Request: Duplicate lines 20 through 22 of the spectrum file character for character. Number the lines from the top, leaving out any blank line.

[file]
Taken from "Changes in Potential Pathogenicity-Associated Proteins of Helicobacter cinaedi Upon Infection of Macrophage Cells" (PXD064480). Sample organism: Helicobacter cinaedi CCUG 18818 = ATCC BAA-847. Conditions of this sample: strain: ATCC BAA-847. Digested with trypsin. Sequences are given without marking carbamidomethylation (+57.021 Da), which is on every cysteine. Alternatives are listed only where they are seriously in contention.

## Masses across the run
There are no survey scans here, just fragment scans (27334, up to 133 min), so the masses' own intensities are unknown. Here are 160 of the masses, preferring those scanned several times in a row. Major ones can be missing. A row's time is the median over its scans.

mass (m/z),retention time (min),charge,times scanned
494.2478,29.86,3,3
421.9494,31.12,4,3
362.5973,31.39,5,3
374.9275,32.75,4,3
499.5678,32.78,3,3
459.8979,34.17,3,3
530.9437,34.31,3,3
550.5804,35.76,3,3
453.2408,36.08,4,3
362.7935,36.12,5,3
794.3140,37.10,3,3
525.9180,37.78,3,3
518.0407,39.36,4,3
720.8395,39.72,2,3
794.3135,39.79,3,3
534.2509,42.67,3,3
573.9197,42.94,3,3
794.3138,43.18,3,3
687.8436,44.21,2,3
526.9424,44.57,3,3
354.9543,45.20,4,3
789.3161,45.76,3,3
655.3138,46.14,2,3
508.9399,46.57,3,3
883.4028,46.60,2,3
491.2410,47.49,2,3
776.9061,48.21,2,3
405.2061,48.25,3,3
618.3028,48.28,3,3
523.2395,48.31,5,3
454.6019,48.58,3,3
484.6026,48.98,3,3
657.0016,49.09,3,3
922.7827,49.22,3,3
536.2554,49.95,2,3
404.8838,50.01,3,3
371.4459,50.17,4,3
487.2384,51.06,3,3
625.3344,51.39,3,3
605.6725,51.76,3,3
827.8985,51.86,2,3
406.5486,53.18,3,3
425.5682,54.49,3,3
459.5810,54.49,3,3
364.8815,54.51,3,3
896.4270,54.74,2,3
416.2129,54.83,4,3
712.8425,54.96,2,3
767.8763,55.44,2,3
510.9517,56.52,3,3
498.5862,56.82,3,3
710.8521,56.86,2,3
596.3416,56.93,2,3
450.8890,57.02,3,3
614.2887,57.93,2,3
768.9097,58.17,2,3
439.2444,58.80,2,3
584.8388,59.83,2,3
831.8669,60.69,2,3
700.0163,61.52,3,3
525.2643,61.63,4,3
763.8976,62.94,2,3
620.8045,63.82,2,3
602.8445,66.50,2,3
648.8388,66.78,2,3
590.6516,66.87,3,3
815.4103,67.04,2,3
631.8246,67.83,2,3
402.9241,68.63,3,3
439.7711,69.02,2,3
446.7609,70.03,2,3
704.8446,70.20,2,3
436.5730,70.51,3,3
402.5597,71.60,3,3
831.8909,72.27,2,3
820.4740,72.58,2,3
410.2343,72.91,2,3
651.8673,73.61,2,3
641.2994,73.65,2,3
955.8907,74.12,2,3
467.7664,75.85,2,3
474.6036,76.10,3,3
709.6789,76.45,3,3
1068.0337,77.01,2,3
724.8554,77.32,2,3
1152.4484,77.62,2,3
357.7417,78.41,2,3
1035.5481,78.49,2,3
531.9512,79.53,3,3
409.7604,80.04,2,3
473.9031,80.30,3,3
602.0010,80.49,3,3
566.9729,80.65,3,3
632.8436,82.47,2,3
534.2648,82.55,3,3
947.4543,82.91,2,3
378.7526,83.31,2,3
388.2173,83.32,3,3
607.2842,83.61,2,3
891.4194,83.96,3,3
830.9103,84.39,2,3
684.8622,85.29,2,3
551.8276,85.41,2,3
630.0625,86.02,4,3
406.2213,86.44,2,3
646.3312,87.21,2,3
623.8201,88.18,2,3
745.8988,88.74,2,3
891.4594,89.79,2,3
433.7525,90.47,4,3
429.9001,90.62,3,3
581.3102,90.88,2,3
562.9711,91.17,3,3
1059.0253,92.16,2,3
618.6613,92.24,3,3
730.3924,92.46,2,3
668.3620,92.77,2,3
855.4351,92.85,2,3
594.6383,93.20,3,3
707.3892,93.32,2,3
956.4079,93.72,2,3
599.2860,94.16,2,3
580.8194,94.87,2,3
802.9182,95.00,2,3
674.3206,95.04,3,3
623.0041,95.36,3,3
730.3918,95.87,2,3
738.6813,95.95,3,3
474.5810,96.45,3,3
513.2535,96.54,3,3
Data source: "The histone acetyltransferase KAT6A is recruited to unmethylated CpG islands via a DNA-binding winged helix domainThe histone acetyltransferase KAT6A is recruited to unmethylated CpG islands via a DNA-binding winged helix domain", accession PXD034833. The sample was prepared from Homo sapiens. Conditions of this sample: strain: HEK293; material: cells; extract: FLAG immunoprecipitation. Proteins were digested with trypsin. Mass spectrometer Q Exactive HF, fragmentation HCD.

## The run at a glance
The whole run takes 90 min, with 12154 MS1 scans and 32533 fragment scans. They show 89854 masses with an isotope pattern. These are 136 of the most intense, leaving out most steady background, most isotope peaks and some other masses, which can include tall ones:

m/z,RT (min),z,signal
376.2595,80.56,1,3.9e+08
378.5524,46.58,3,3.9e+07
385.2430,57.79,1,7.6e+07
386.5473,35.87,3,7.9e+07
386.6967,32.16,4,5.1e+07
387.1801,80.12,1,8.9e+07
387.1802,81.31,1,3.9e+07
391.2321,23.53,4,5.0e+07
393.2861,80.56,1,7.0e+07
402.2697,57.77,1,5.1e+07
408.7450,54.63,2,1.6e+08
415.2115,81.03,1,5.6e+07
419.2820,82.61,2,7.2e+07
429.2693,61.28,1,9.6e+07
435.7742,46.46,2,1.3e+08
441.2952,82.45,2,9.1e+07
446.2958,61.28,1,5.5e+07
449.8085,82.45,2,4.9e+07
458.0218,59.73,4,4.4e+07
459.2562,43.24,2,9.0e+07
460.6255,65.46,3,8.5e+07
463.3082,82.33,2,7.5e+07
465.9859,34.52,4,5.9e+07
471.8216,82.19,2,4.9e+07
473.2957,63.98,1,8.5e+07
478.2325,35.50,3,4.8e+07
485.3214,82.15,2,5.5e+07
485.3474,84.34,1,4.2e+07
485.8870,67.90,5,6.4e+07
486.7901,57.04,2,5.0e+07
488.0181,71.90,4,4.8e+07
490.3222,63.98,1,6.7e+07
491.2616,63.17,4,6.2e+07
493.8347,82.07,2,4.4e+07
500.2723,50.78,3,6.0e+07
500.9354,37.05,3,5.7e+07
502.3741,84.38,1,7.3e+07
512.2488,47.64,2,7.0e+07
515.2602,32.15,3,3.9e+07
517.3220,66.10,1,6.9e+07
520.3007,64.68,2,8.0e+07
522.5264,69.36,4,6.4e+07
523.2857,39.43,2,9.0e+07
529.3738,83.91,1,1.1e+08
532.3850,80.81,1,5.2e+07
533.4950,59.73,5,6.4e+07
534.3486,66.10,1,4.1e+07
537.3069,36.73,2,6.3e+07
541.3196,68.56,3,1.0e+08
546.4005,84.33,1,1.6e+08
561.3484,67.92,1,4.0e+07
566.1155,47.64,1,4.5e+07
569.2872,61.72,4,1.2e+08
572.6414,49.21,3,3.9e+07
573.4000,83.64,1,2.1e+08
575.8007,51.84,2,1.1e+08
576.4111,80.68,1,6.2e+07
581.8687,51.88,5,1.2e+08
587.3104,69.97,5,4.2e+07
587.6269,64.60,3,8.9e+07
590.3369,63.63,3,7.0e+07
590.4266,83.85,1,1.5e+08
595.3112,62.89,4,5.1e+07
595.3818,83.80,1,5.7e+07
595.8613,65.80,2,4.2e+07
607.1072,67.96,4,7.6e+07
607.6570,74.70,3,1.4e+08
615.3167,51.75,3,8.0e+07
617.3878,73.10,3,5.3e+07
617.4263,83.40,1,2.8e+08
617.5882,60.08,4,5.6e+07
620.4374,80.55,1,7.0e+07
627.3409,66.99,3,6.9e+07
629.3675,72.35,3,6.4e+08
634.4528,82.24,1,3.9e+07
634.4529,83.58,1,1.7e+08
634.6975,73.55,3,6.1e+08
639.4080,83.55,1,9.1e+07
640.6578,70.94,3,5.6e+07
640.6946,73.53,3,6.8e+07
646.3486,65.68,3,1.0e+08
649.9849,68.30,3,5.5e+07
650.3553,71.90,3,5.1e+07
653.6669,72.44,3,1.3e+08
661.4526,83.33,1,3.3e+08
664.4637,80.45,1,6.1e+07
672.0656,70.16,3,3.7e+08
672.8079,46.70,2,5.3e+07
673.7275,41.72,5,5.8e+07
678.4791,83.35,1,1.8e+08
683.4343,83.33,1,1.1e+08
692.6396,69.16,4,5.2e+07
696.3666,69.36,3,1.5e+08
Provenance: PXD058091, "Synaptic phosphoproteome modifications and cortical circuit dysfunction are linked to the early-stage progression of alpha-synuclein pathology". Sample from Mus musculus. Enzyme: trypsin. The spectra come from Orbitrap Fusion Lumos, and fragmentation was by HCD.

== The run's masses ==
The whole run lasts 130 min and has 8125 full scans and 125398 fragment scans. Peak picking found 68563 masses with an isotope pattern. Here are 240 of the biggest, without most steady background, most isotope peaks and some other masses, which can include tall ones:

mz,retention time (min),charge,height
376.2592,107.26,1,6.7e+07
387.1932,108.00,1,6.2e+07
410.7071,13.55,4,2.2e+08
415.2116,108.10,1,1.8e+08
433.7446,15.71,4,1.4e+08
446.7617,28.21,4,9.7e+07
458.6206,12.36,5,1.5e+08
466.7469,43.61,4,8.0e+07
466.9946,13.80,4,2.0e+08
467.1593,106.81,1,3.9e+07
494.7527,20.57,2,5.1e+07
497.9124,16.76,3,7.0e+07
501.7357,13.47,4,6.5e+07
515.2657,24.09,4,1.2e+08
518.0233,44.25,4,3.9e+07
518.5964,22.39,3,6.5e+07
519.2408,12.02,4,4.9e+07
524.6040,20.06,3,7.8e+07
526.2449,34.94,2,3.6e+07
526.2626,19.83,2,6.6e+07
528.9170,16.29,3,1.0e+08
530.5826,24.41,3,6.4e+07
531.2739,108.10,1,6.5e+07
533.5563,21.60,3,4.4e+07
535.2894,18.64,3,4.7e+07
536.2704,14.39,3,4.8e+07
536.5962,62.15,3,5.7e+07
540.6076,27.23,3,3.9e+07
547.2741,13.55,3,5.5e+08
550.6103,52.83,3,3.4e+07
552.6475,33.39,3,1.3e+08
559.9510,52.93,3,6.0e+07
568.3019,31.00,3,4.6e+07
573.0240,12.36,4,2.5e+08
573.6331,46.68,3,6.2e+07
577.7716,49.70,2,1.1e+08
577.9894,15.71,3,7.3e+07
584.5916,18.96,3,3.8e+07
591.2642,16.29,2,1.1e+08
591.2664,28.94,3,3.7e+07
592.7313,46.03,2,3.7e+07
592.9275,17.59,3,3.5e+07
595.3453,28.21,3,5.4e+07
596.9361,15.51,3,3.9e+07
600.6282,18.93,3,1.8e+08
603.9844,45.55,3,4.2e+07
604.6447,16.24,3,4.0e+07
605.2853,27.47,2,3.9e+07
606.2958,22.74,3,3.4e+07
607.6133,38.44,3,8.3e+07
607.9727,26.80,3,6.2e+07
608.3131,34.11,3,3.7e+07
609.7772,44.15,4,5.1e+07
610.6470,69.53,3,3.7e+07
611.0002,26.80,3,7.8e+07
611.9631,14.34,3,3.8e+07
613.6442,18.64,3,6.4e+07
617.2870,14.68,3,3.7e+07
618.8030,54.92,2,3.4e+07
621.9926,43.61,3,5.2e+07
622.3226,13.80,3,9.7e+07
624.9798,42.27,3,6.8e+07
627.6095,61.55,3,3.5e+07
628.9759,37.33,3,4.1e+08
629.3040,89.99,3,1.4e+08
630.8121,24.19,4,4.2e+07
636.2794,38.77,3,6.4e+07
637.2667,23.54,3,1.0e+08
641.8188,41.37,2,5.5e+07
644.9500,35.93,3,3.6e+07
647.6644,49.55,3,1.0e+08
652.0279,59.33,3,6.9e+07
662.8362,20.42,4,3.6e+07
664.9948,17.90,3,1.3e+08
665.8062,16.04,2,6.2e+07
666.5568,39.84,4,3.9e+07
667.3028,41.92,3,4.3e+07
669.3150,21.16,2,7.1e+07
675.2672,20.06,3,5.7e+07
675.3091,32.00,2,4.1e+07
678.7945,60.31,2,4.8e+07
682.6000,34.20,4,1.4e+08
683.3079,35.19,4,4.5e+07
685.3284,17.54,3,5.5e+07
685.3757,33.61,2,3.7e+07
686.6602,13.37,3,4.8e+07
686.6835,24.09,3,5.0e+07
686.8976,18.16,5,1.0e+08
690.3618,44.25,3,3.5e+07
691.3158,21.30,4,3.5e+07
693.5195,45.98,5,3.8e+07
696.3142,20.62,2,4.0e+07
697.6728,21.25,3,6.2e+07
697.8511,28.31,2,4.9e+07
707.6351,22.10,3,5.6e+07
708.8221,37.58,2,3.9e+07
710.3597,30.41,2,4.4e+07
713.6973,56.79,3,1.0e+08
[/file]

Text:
534.2509,42.67,3,3
573.9197,42.94,3,3
794.3138,43.18,3,3